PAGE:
The Federal Policy for the Protection of Human Subjects, or the “Common Rule,” was originally published in 1991 and has been adopted and codified in separate regulations by HHS and 15 other federal departments and agencies. On January 19, 2017, HHS and the other Common Rule departments and agencies published a revised Common Rule in the Federal Register (“Final Rule”) which, according to the preamble, is intended to “modernize, strengthen and make more effective the Federal Policy for the Protection of Human Subjects that was originally promulgated as a Common Rule in 1991” and “better protect human subjects involved in research, while facilitating valuable research and reducing burden, delay, and ambiguity for investigators.”
The long-awaited new requirements to the Common Rule were scheduled to become effective January 19, 2018 (with the exception of the revisions requiring a single institutional review board in cooperative research, for which the compliance date is January 20, 2020), and include significant changes which institutions, institutional review boards, researchers, and others involved in federally funded research involving human subjects should be aware of. Some of the major revisions include new definitions for “identifiable biospecimens” and “identifiable private information,” new exemptions, and revised informed consent requirements.
On January 20, 2017, following the change of presidential administration, President Trump issued a memorandum to all executive departments and agencies imposing a regulatory freeze on any new or pending regulations issued at the close of the Obama administration, to allow Trump to review them. The Final Rule remained under administrative review for several months, causing uncertainty among members of the research community and requests for a delay of the compliance date, as set forth in a June 2017 letter from such members of the research community to HHS. In August 2017, the HHS Secretary’s Advisory Committee on Human Research Protections also recommended that the implementation date for the Final Rule be delayed, due to uncertainty in the research community about whether the Final Rule would take effect on January 19, 2018, or whether the Final Rule would be delayed or modified by executive congressional action.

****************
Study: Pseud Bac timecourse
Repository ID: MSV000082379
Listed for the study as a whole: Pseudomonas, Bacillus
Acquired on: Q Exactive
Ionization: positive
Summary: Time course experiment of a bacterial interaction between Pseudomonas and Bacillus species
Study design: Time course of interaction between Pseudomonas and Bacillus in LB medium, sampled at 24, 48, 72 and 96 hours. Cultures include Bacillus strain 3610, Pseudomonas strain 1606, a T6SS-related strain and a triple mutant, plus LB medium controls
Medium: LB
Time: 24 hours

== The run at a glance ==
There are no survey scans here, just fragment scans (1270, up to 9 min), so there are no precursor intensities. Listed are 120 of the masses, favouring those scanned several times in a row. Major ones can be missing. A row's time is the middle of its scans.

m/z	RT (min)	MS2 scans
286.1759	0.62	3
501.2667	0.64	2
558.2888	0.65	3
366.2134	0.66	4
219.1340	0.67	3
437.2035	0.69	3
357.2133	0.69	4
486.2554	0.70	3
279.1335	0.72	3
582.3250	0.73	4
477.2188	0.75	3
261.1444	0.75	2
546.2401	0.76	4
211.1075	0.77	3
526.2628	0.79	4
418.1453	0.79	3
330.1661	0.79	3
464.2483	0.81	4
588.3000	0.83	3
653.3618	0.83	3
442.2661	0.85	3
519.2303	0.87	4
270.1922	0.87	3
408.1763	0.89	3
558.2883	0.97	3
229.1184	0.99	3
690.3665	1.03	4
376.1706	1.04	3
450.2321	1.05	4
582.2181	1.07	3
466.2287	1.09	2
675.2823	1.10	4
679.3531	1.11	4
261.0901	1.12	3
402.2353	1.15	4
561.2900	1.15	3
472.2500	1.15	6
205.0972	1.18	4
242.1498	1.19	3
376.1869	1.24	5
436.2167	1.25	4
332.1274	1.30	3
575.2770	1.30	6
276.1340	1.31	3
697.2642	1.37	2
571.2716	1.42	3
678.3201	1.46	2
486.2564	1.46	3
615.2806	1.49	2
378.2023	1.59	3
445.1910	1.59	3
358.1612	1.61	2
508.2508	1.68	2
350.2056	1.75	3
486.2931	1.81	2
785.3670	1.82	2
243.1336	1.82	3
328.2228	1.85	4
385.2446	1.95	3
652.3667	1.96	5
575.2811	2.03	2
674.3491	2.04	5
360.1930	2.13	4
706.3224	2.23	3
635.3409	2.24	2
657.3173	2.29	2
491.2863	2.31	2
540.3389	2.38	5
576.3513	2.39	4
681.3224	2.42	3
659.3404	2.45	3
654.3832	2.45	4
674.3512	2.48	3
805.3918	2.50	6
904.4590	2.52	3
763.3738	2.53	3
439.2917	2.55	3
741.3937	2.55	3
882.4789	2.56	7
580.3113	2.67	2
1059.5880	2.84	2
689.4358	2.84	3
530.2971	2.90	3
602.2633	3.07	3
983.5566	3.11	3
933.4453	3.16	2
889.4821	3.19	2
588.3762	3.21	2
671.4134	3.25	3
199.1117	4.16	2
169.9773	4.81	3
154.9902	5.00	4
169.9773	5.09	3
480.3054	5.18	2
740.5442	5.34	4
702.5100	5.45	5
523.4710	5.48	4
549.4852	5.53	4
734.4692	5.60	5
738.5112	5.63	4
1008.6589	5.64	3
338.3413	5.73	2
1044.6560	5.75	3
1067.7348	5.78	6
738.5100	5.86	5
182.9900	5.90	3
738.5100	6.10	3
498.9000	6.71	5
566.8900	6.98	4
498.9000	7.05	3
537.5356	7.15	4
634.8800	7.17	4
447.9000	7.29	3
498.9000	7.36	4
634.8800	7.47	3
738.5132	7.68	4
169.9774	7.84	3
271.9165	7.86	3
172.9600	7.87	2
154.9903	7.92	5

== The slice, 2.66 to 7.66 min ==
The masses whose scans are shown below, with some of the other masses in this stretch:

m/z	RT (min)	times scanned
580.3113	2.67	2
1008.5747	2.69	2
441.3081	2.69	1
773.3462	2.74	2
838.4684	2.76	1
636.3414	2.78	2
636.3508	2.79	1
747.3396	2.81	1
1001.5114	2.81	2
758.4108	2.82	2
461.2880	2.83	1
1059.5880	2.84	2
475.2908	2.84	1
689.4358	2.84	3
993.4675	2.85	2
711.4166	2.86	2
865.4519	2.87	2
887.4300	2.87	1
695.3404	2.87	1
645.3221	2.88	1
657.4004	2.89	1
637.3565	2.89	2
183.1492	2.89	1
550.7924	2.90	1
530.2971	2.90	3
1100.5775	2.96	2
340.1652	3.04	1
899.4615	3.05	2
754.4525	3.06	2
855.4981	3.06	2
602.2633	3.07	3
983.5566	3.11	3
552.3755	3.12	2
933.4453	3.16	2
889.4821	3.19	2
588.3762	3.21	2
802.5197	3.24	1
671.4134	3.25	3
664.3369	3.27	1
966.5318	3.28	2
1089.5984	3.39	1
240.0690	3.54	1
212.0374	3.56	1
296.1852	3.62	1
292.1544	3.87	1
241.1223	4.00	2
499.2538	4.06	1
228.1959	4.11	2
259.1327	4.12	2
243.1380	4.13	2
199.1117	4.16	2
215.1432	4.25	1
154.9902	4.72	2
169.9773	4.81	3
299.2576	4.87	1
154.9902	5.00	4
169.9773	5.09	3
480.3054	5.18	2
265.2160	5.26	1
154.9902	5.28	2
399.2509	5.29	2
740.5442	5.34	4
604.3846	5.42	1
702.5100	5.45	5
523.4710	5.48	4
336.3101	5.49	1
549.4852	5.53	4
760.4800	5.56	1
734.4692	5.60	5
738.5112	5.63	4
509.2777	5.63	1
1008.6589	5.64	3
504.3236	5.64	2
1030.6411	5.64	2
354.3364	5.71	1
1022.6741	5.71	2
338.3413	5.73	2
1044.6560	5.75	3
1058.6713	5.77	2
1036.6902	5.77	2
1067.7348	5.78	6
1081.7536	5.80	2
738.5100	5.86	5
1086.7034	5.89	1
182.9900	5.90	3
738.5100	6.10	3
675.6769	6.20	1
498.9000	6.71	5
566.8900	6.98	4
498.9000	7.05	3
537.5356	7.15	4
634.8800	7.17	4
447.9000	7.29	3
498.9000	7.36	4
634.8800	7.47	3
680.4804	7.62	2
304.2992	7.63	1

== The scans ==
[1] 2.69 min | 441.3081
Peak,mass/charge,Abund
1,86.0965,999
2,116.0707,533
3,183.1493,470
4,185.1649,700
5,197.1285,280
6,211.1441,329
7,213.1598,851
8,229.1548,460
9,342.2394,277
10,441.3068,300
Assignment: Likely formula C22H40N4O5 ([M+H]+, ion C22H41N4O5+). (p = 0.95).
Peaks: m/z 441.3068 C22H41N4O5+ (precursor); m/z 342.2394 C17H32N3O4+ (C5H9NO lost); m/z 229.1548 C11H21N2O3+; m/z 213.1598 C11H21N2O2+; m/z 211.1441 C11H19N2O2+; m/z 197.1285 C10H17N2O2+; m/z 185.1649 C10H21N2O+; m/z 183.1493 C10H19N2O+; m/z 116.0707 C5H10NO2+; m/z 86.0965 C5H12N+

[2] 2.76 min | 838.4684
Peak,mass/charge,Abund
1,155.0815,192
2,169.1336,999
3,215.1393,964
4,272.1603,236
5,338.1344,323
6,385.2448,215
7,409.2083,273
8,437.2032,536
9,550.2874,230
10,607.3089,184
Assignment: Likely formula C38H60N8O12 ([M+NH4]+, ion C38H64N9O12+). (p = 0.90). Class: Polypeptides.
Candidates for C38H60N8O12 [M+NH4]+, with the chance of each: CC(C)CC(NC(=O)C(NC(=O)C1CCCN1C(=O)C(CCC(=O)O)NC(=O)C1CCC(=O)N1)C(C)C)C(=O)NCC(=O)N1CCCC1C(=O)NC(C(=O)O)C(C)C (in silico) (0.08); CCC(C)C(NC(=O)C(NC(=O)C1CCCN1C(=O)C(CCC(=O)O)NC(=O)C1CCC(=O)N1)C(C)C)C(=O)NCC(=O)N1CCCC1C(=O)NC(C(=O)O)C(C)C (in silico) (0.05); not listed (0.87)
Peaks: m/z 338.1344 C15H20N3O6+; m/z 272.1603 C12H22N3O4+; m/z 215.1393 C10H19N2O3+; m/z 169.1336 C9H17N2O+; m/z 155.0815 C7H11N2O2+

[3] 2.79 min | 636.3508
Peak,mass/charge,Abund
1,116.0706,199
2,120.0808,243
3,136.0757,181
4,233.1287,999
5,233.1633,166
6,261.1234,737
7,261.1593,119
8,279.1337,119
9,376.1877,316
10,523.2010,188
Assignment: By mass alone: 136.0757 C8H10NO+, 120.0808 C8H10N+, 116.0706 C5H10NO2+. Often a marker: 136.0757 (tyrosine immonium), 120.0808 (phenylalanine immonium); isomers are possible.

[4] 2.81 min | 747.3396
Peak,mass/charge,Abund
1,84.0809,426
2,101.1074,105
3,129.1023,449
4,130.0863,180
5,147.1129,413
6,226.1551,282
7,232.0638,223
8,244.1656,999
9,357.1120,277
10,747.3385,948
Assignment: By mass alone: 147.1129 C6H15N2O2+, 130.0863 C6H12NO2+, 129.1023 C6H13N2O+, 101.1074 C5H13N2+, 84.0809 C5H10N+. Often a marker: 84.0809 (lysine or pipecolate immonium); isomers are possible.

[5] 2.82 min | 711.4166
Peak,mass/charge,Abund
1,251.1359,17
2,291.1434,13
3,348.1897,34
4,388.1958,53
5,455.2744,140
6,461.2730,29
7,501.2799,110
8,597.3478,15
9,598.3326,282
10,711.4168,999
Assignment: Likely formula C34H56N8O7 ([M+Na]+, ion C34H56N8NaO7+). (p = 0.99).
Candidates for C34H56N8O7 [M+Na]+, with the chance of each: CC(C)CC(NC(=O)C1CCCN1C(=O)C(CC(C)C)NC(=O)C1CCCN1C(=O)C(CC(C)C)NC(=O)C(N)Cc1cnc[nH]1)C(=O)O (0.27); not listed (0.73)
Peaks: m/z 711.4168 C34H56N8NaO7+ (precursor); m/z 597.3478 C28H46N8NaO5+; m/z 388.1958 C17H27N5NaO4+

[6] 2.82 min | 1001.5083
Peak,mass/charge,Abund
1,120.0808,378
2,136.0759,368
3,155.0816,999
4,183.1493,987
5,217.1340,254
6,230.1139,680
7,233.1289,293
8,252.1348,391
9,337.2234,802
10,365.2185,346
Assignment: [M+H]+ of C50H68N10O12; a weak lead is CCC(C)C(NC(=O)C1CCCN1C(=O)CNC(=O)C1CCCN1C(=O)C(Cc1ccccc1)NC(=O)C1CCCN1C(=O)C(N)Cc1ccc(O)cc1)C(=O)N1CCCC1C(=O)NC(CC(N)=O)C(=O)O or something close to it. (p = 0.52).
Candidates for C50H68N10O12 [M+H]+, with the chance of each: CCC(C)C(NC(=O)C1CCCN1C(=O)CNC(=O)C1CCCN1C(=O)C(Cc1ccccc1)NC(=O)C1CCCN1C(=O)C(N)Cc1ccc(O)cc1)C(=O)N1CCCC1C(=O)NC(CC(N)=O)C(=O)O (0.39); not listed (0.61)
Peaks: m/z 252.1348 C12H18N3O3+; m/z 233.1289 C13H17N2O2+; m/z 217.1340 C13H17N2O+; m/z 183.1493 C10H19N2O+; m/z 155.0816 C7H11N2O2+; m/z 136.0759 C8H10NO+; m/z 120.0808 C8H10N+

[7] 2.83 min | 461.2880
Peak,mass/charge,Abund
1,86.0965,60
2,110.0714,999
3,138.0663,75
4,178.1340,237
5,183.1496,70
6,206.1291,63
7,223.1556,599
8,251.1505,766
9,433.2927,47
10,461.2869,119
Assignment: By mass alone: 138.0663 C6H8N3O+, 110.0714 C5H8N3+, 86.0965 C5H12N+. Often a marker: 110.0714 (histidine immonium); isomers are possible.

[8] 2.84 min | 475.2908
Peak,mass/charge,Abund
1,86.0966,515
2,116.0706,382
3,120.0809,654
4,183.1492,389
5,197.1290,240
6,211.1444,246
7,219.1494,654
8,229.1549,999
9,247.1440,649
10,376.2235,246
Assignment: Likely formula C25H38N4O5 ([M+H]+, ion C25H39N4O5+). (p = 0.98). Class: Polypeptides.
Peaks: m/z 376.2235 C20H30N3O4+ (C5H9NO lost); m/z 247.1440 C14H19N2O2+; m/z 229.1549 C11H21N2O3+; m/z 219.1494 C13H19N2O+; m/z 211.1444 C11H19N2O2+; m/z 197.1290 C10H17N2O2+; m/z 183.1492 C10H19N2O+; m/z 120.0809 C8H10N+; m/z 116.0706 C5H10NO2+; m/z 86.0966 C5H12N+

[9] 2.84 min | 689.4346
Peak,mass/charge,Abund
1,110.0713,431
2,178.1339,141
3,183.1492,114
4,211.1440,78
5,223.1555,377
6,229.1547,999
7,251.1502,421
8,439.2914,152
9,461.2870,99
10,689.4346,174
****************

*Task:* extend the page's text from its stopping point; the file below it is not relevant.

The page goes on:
Subsequently, in October 2017, HHS proposed a rule titled “Federal Policy for the Protection of Human Subjects: Proposed 1-Year Delay of the General Implementation Date While Allowing the Use of Three Burden-Reducing Provisions During the Delay Year,” which as of the date of this publication reflects that it is pending review by the Office of Information and Regulatory Affairs in the Office of Management and Budget. The proposed rule does not specify what the burden-reducing provisions are, however the proposed rule seems to correspond with the above-referenced June 2017 letter from members of the research community, in which the community asks HHS for permission to move forward with burden-reducing provisions, including certain exclusions and exemptions to the Common Rule requirements, elimination of the continuing review requirement for certain types of stages of research, and elimination of IRB review of grant applications.
Delay of Implementation
Fast forward to January 17, 2018, just two days before the Final Rule was scheduled to take effect, HHS and the other Common Rule departments and agencies announced and put on public display an interim final rule that would delay the Final Rule’s effective and compliance date, pushing the date from January 19, 2018 to July 19, 2018 (“Interim Final Rule”). On January 22, 2018, the Interim Final Rule and commentary that discusses reasons for the delay of the effective date and compliance date of the Final Rule was published in the Federal Register. According to the Interim Final Rule, the reasons for delay include “the final rule’s complexity, the absence of needed guidance, and the need to revamp institutional procedures and electronic systems in order to come into compliance with the requirements.” The Interim Final Rule further states that HHS and the other Common Rule departments and agencies are in the process of developing a notice of proposed rulemaking to seek input from regulated entities and the public to further delay implementation of the Final Rule until January 21, 2019.
For the time being, unless HHS and the other Common Rule departments and agencies issue another delay, research initiated prior to July 19, 2018 will continue to be regulated by the current Common Rule, and regulated entities will be allowed to voluntarily comply with the Final Rule; while research initiated on or after July 19, 2018 will be required to comply with the Final Rule. We expect additional delays and guidance on how to implement the revisions to the Common Rule to be forthcoming.
Comments on the Interim Final Rule are due by March 19, 2018.